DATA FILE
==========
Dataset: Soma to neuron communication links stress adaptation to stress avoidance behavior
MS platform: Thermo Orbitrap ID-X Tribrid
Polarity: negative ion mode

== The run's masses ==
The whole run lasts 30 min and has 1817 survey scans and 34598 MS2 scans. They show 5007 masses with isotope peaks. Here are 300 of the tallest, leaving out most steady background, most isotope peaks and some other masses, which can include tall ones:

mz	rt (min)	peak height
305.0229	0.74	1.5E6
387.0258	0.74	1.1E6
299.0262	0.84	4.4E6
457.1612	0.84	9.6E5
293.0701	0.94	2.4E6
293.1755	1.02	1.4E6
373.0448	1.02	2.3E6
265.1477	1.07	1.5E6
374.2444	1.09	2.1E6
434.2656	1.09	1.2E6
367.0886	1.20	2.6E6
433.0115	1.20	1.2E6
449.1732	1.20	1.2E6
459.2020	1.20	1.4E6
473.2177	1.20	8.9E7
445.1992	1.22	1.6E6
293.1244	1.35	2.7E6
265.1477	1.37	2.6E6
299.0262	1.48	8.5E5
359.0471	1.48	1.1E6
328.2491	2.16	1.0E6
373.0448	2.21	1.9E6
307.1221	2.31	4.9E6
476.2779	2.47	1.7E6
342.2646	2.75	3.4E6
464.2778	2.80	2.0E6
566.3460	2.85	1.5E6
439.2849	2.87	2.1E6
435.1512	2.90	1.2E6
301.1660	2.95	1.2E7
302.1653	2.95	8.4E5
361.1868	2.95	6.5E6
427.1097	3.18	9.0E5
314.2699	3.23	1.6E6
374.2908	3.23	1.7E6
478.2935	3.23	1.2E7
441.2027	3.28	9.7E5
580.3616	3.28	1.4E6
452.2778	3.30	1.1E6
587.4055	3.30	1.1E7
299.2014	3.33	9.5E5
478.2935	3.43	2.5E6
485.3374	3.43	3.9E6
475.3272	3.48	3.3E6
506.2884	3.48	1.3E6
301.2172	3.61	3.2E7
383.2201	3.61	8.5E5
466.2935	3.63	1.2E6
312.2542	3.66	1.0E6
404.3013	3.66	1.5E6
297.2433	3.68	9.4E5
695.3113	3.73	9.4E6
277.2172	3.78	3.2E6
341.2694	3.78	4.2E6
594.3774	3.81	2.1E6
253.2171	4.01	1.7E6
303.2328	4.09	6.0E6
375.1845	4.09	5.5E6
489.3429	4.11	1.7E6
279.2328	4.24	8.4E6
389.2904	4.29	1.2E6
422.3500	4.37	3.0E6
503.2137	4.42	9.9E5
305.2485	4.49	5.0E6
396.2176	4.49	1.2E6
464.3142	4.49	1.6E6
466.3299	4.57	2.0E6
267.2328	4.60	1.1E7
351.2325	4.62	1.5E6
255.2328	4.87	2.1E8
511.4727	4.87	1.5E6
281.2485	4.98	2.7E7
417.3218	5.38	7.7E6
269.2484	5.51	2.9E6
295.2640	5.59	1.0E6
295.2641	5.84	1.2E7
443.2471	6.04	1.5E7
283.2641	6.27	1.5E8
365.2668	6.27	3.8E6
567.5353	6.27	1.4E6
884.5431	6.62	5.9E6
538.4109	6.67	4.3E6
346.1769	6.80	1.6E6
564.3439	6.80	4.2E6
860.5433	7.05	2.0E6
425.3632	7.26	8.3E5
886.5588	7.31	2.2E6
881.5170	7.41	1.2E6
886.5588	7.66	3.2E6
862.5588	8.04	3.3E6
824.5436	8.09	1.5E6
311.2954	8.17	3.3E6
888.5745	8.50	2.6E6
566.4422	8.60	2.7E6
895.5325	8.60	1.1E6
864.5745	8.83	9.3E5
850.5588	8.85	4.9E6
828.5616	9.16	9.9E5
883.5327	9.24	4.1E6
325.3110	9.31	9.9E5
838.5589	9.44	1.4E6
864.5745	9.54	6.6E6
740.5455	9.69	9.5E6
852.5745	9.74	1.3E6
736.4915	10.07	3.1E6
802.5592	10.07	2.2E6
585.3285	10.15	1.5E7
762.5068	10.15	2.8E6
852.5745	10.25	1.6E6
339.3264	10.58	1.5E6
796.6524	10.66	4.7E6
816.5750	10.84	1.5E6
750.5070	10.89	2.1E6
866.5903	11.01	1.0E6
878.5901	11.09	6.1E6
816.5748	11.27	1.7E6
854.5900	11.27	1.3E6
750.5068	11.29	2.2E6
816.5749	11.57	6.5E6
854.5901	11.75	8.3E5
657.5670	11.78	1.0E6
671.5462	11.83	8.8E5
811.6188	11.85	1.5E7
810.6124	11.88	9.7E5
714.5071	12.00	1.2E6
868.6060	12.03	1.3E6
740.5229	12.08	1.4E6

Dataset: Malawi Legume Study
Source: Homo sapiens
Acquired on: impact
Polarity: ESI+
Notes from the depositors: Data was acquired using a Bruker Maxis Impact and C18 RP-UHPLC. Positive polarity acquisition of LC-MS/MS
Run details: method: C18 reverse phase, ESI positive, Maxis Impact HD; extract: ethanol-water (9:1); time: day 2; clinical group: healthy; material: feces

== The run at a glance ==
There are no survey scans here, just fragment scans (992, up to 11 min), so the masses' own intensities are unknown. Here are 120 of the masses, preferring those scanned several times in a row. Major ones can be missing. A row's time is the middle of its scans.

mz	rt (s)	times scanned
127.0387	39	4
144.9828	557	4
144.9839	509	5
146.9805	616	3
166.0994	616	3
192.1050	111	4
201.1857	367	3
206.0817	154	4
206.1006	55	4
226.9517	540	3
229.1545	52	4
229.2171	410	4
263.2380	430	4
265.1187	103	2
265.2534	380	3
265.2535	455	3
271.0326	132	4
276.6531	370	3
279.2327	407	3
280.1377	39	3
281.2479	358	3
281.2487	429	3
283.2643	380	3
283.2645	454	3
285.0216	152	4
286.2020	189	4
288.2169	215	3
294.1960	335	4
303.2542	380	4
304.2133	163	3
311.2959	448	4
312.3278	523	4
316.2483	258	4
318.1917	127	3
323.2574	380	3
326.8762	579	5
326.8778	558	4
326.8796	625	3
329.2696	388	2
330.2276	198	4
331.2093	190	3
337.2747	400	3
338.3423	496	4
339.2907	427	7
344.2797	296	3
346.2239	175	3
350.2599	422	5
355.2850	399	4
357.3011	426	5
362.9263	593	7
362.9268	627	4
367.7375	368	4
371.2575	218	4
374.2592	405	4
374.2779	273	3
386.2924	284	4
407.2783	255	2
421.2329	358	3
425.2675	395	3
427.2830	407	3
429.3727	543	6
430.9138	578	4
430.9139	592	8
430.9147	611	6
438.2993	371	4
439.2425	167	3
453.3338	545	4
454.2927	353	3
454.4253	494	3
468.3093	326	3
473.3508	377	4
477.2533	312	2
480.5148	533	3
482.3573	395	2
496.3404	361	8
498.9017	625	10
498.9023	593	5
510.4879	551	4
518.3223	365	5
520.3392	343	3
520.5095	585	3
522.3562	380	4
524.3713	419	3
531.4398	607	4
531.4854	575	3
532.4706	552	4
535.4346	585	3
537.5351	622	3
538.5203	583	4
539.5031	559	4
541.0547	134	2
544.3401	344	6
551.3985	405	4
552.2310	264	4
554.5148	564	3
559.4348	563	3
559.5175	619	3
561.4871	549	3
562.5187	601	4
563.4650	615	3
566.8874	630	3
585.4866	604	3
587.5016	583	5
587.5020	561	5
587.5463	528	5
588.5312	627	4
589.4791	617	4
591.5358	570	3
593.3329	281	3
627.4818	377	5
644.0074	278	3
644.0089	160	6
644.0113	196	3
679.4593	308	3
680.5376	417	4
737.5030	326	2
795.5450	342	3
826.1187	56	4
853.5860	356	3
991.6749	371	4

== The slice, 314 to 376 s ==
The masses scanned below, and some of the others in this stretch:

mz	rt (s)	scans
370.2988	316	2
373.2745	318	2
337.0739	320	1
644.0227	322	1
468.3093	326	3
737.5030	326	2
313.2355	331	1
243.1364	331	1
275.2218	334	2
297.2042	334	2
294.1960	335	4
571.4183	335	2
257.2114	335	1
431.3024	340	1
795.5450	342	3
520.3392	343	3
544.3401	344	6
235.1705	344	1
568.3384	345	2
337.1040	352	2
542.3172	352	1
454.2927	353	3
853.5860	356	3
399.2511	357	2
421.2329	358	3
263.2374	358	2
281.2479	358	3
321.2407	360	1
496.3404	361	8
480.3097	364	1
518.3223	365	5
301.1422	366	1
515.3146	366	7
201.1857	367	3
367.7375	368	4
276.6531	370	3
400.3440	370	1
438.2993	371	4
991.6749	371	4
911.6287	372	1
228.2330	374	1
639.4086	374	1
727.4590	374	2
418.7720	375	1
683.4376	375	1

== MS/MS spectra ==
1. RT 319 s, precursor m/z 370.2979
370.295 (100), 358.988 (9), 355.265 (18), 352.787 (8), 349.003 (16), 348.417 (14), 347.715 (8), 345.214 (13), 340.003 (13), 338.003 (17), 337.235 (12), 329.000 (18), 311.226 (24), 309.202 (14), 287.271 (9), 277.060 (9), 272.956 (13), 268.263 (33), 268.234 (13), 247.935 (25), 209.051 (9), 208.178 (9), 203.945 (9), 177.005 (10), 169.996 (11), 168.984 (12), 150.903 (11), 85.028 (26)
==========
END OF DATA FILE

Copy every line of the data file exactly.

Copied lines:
Dataset: Soma to neuron communication links stress adaptation to stress avoidance behavior
MS platform: Thermo Orbitrap ID-X Tribrid
Polarity: negative ion mode

== The run's masses ==
The whole run lasts 30 min and has 1817 survey scans and 34598 MS2 scans. They show 5007 masses with isotope peaks. Here are 300 of the tallest, leaving out most steady background, most isotope peaks and some other masses, which can include tall ones:

mz	rt (min)	peak height
305.0229	0.74	1.5E6
387.0258	0.74	1.1E6
299.0262	0.84	4.4E6
457.1612	0.84	9.6E5
293.0701	0.94	2.4E6
293.1755	1.02	1.4E6
373.0448	1.02	2.3E6
265.1477	1.07	1.5E6
374.2444	1.09	2.1E6
434.2656	1.09	1.2E6
367.0886	1.20	2.6E6
433.0115	1.20	1.2E6
449.1732	1.20	1.2E6
459.2020	1.20	1.4E6
473.2177	1.20	8.9E7
445.1992	1.22	1.6E6
293.1244	1.35	2.7E6
265.1477	1.37	2.6E6
299.0262	1.48	8.5E5
359.0471	1.48	1.1E6
328.2491	2.16	1.0E6
373.0448	2.21	1.9E6
307.1221	2.31	4.9E6
476.2779	2.47	1.7E6
342.2646	2.75	3.4E6
464.2778	2.80	2.0E6
566.3460	2.85	1.5E6
439.2849	2.87	2.1E6
435.1512	2.90	1.2E6
301.1660	2.95	1.2E7
302.1653	2.95	8.4E5
361.1868	2.95	6.5E6
427.1097	3.18	9.0E5
314.2699	3.23	1.6E6
374.2908	3.23	1.7E6
478.2935	3.23	1.2E7
441.2027	3.28	9.7E5
580.3616	3.28	1.4E6
452.2778	3.30	1.1E6
587.4055	3.30	1.1E7
299.2014	3.33	9.5E5
478.2935	3.43	2.5E6
485.3374	3.43	3.9E6
475.3272	3.48	3.3E6
506.2884	3.48	1.3E6
301.2172	3.61	3.2E7
383.2201	3.61	8.5E5
466.2935	3.63	1.2E6
312.2542	3.66	1.0E6
404.3013	3.66	1.5E6
297.2433	3.68	9.4E5
695.3113	3.73	9.4E6
277.2172	3.78	3.2E6
341.2694	3.78	4.2E6
594.3774	3.81	2.1E6
253.2171	4.01	1.7E6
303.2328	4.09	6.0E6
375.1845	4.09	5.5E6
489.3429	4.11	1.7E6
279.2328	4.24	8.4E6
389.2904	4.29	1.2E6
422.3500	4.37	3.0E6
503.2137	4.42	9.9E5
305.2485	4.49	5.0E6
396.2176	4.49	1.2E6
464.3142	4.49	1.6E6
466.3299	4.57	2.0E6
267.2328	4.60	1.1E7
351.2325	4.62	1.5E6
255.2328	4.87	2.1E8
511.4727	4.87	1.5E6
281.2485	4.98	2.7E7
417.3218	5.38	7.7E6
269.2484	5.51	2.9E6
295.2640	5.59	1.0E6
295.2641	5.84	1.2E7
443.2471	6.04	1.5E7
283.2641	6.27	1.5E8
365.2668	6.27	3.8E6
567.5353	6.27	1.4E6
884.5431	6.62	5.9E6
538.4109	6.67	4.3E6
346.1769	6.80	1.6E6
564.3439	6.80	4.2E6
860.5433	7.05	2.0E6
425.3632	7.26	8.3E5
886.5588	7.31	2.2E6
881.5170	7.41	1.2E6
886.5588	7.66	3.2E6
862.5588	8.04	3.3E6
824.5436	8.09	1.5E6
311.2954	8.17	3.3E6
888.5745	8.50	2.6E6
566.4422	8.60	2.7E6
895.5325	8.60	1.1E6
864.5745	8.83	9.3E5
850.5588	8.85	4.9E6
828.5616	9.16	9.9E5
883.5327	9.24	4.1E6
325.3110	9.31	9.9E5
838.5589	9.44	1.4E6
864.5745	9.54	6.6E6
740.5455	9.69	9.5E6
852.5745	9.74	1.3E6
736.4915	10.07	3.1E6
802.5592	10.07	2.2E6
585.3285	10.15	1.5E7
762.5068	10.15	2.8E6
852.5745	10.25	1.6E6
339.3264	10.58	1.5E6
796.6524	10.66	4.7E6
816.5750	10.84	1.5E6
750.5070	10.89	2.1E6
866.5903	11.01	1.0E6
878.5901	11.09	6.1E6
816.5748	11.27	1.7E6
854.5900	11.27	1.3E6
750.5068	11.29	2.2E6
816.5749	11.57	6.5E6
854.5901	11.75	8.3E5
657.5670	11.78	1.0E6
671.5462	11.83	8.8E5
811.6188	11.85	1.5E7
810.6124	11.88	9.7E5
714.5071	12.00	1.2E6
868.6060	12.03	1.3E6
740.5229	12.08	1.4E6

Dataset: Malawi Legume Study
Source: Homo sapiens
Acquired on: impact
Polarity: ESI+
Notes from the depositors: Data was acquired using a Bruker Maxis Impact and C18 RP-UHPLC. Positive polarity acquisition of LC-MS/MS
Run details: method: C18 reverse phase, ESI positive, Maxis Impact HD; extract: ethanol-water (9:1); time: day 2; clinical group: healthy; material: feces

== The run at a glance ==
There are no survey scans here, just fragment scans (992, up to 11 min), so the masses' own intensities are unknown. Here are 120 of the masses, preferring those scanned several times in a row. Major ones can be missing. A row's time is the middle of its scans.

mz	rt (s)	times scanned
127.0387	39	4
144.9828	557	4
144.9839	509	5
146.9805	616	3
166.0994	616	3
192.1050	111	4
201.1857	367	3
206.0817	154	4
206.1006	55	4
226.9517	540	3
229.1545	52	4
229.2171	410	4
263.2380	430	4
265.1187	103	2
265.2534	380	3
265.2535	455	3
271.0326	132	4
276.6531	370	3
279.2327	407	3
280.1377	39	3
281.2479	358	3
281.2487	429	3
283.2643	380	3
283.2645	454	3
285.0216	152	4
286.2020	189	4
288.2169	215	3
294.1960	335	4
303.2542	380	4
304.2133	163	3
311.2959	448	4
312.3278	523	4
316.2483	258	4
318.1917	127	3
323.2574	380	3
326.8762	579	5
326.8778	558	4
326.8796	625	3
329.2696	388	2
330.2276	198	4
331.2093	190	3
337.2747	400	3
338.3423	496	4
339.2907	427	7
344.2797	296	3
346.2239	175	3
350.2599	422	5
355.2850	399	4
357.3011	426	5
362.9263	593	7
362.9268	627	4
367.7375	368	4
371.2575	218	4
374.2592	405	4
374.2779	273	3
386.2924	284	4
407.2783	255	2
421.2329	358	3
425.2675	395	3
427.2830	407	3
429.3727	543	6
430.9138	578	4
430.9139	592	8
430.9147	611	6
438.2993	371	4
439.2425	167	3
453.3338	545	4
454.2927	353	3
454.4253	494	3
468.3093	326	3
473.3508	377	4
477.2533	312	2
480.5148	533	3
482.3573	395	2
496.3404	361	8
498.9017	625	10
498.9023	593	5
510.4879	551	4
518.3223	365	5
520.3392	343	3
520.5095	585	3
522.3562	380	4
524.3713	419	3
531.4398	607	4
531.4854	575	3
532.4706	552	4
535.4346	585	3
537.5351	622	3
538.5203	583	4
539.5031	559	4
541.0547	134	2
544.3401	344	6
551.3985	405	4
552.2310	264	4
554.5148	564	3
559.4348	563	3
559.5175	619	3
561.4871	549	3
562.5187	601	4
563.4650	615	3
566.8874	630	3
585.4866	604	3
587.5016	583	5
587.5020	561	5
587.5463	528	5
588.5312	627	4
589.4791	617	4
591.5358	570	3
593.3329	281	3
627.4818	377	5
644.0074	278	3
644.0089	160	6
644.0113	196	3
679.4593	308	3
680.5376	417	4
737.5030	326	2
795.5450	342	3
826.1187	56	4
853.5860	356	3
991.6749	371	4

== The slice, 314 to 376 s ==
The masses scanned below, and some of the others in this stretch:

mz	rt (s)	scans
370.2988	316	2
373.2745	318	2
337.0739	320	1
644.0227	322	1
468.3093	326	3
737.5030	326	2
313.2355	331	1
243.1364	331	1
275.2218	334	2
297.2042	334	2
294.1960	335	4
571.4183	335	2
257.2114	335	1
431.3024	340	1
795.5450	342	3
520.3392	343	3
544.3401	344	6
235.1705	344	1
568.3384	345	2
337.1040	352	2
542.3172	352	1
454.2927	353	3
853.5860	356	3
399.2511	357	2
421.2329	358	3
263.2374	358	2
281.2479	358	3
321.2407	360	1
496.3404	361	8
480.3097	364	1
518.3223	365	5
301.1422	366	1
515.3146	366	7
201.1857	367	3
367.7375	368	4
276.6531	370	3
400.3440	370	1
438.2993	371	4
991.6749	371	4
911.6287	372	1
228.2330	374	1
639.4086	374	1
727.4590	374	2
418.7720	375	1
683.4376	375	1

== MS/MS spectra ==
1. RT 319 s, precursor m/z 370.2979
370.295 (100), 358.988 (9), 355.265 (18), 352.787 (8), 349.003 (16), 348.417 (14), 347.715 (8), 345.214 (13), 340.003 (13), 338.003 (17), 337.235 (12), 329.000 (18), 311.226 (24), 309.202 (14), 287.271 (9), 277.060 (9), 272.956 (13), 268.263 (33), 268.234 (13), 247.935 (25), 209.051 (9), 208.178 (9), 203.945 (9), 177.005 (10), 169.996 (11), 168.984 (12), 150.903 (11), 85.028 (26)